It can be difficult for an HR professional new to the construction industry to implement changes and create policies without first understanding the challenges faced by field employees. You can gain new insights by understanding the challenges and processes of employees who work in the field. Performing a SWOT analysis (Strengths, Weaknesses, Opportunities, and Threats) can also give you an idea of what direction the business is headed in—what’s working, what isn’t, and how you can help.

Gaining the Support of Line Management

Once you understand the industry and company you work for, you can begin to create strategies and process improvements. Rather than trying to force line management, project managers and foreman to follow policies, try offering them relevant solutions to the issues they face. This is possible by adapting and delivering new policies or changes to them in such a way that solves the problems they are experiencing in the field.

The Cost of Turnover

Turnover is very costly in construction. One example of this is when employees switch jobs after a project ends. Layoffs at the end of projects results in increased unemployment taxes (SUTA and FUTA). Of course, the high cost of turnover in any industry in recruiting and training new employees also applies.

Temporary Workers

Because some people in the construction industry work as contractors, it can be difficult for companies to hold onto people for long periods of time. If it makes more sense financially for someone to move from project to project, and company to company, they’re going to do it. Hiring contractors can make sense for the company financially too, but it requires more planning. You’ll need to establish a solid process for hiring talented workers. Companies who hire temporary workers also need to have solid training plans in place so that new workers can quickly understand what’s required of them.
Construction workers gain many benefits from joining unions, including collective bargaining power for better working conditions, benefits, and pay. According to a recent Bureau of Labor Statistics report, 12.6% of those working in the construction industry were part of a union in 2021. The report also shows that those who are part of unions make more money on average. Working with unions can be tricky, especially as bargaining and employee grievances come into play. HR can navigate this by improving communication and negotiating skills, seeking to see things from the perspective of employees.

HR Strategies for a Construction Company

HR strategy should always align with the construction company’s business strategy. If you’re not sure what your company’s business strategy is, try starting with the mission statement. A company’s values, mission, and vision are typically found within a mission statement, which can help you formulate an HR strategy. Other important strategies include onboarding, mentorship, and a positive culture.

Create an Engaging Onboarding Experience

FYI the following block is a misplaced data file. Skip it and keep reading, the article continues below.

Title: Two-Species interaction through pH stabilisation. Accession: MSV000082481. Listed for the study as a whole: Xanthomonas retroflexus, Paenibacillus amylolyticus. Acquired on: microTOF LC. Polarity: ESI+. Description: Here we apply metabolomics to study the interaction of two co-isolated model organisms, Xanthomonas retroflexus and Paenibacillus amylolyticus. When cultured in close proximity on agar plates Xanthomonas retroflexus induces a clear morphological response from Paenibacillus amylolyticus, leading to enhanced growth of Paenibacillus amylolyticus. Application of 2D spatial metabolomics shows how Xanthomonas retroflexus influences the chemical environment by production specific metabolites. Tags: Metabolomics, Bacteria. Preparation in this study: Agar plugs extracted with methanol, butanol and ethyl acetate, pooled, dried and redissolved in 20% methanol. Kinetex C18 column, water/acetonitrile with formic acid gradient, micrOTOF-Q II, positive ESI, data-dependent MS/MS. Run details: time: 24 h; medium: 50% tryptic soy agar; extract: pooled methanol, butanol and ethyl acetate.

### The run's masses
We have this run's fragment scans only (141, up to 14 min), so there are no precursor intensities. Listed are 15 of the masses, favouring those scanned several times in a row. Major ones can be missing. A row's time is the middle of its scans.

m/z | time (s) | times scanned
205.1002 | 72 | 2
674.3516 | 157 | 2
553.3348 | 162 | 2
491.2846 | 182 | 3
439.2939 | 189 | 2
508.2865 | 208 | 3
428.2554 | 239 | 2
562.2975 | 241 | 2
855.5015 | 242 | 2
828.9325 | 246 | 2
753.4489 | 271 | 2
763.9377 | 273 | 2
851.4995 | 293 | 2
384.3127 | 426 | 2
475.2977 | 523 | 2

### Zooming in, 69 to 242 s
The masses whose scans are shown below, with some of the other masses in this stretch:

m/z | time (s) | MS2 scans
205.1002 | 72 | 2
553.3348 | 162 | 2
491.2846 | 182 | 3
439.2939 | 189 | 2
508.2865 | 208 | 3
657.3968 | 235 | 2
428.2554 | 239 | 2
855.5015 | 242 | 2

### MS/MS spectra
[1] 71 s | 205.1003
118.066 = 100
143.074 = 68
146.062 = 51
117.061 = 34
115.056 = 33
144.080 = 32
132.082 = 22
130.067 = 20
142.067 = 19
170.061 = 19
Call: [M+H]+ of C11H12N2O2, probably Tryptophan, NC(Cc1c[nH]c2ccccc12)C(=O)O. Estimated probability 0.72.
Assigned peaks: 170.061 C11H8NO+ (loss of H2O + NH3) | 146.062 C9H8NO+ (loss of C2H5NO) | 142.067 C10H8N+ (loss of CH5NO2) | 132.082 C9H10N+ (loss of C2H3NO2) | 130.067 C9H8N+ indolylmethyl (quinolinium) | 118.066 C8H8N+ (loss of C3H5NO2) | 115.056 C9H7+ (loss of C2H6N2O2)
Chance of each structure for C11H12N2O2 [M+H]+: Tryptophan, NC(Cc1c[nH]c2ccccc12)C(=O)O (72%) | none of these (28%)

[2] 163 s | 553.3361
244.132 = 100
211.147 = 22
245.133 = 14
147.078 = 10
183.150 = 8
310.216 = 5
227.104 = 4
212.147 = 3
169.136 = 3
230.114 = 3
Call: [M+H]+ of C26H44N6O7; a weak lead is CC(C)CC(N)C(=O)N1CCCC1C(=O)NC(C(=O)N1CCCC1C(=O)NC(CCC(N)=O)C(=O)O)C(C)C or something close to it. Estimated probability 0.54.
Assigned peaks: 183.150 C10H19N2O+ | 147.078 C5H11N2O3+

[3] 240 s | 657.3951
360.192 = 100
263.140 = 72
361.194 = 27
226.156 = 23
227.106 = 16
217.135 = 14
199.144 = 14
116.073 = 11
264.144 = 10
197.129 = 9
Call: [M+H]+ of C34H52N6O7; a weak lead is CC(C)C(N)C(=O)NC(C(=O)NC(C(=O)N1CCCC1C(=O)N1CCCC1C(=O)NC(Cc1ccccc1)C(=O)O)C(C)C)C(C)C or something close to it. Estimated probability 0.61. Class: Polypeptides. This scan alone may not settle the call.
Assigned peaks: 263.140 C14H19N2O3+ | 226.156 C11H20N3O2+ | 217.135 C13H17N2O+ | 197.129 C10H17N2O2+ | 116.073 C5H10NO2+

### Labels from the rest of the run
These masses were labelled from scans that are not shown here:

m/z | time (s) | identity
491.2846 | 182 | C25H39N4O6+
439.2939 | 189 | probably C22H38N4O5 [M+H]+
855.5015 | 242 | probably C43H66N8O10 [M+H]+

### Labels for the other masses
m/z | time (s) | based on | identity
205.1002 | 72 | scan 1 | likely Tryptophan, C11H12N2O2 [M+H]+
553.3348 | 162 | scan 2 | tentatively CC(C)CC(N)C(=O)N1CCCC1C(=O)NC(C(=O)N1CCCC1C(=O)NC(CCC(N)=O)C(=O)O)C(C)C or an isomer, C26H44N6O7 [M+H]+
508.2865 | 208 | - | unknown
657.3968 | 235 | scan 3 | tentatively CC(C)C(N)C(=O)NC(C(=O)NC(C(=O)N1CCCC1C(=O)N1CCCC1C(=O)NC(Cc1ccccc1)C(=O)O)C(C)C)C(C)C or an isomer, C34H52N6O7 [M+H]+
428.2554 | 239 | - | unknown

Make onboarding easier and more effective by streamlining paperwork and checklists through technology. Automated processes save time and increase compliance. This, paired with a structured orientation, can positively impact your retention rate. It’s important to realize that onboarding isn’t a singular event. Your strategy should include what you want employees to learn about your culture and how you’re going to measure results.

Increase Retention With Mentorship

Investing in a mentorship program that supports both mentees and mentors through weekly check-ins can increase the likelihood that employees stick around for the long term. A mentor acts as a role model for a new employee and works closely with them to show them the ins and outs of their role. They can show mentees how to perform a job correctly, which tools to buy, help them navigate the company, and help them achieve their work goals. Mentors are chosen based on their wisdom, knowledge, skills and abilities. Although a mentorship program is an investment, it can increase employee engagement and be of great benefit to your organization.

Improve the Culture

Employees leave managers or teams, not jobs. Communicating the company values and mission, making sure each employee knows how they contribute to the big goals, giving plenty of feedback, and providing a healthy work/life balance are all ways to nurture a culture that leads to retention and a strong bottom line. Here are some additional ideas for improving your company culture:

When to Hire an HR Professional for Your Construction Business

While many experts recommend hiring an HR professional when your company reaches 50-100 employees, there are lots of benefits to hiring an HR professional as soon as you can afford to. Those with in-depth knowledge of human resources have the skill set needed to navigate the unique challenges that construction businesses face.The decision about when to hire an HR pro ultimately rests on the founder’s shoulders. If your construction company has reached a stage where it’s becoming a lot of work to hire new people, track employee information, and run payroll, it’s probably time to make the leap. If you need inspiration for your job post, check out these sample job posts from Indeed for the position of HR generalist. While you definitely don’t want to copy these word-for-word, they can help you get started. Consider the specific responsibilities listed in this article as you decide what to include in your job description.

How Eddy Can Streamline Your HR Processes

Eddy is an all-in-one HR software designed to help small businesses keep their HR functions running smoothly. Newly hired employees quickly move through the onboarding process with digitally-signed paperwork. Deskless workers can easily clock in and out, submit time off requests, and navigate the employee directory using their mobile devices. Eddy also allows you to track employee training and certifications, providing reminders when something needs to be renewed. Find out more about how Eddy can streamline your company’s HR processes
James Barrett

James Barrett

James has worked in the HR field going on 5+ years and has held various positions of leadership. His areas of expertise are in benefits, recruiting, onboarding, HR analytics, engagement, employee relations, and workforce development. He has earned a masters degree in HR, along with a nationally recognized SHRM-SCP certification.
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Frequently asked questions
Other Related Terms
HR for Enterprise Businesses
HR for Small Businesses
HR for Startups
HR in the Auto Industry
HR in the Healthcare Industry
HR in the Higher Education Industry
HR in the Hospitality Industry
HR in the Nonprofit Industry
HR in the Restaurant Industry
HR in the Retail Industry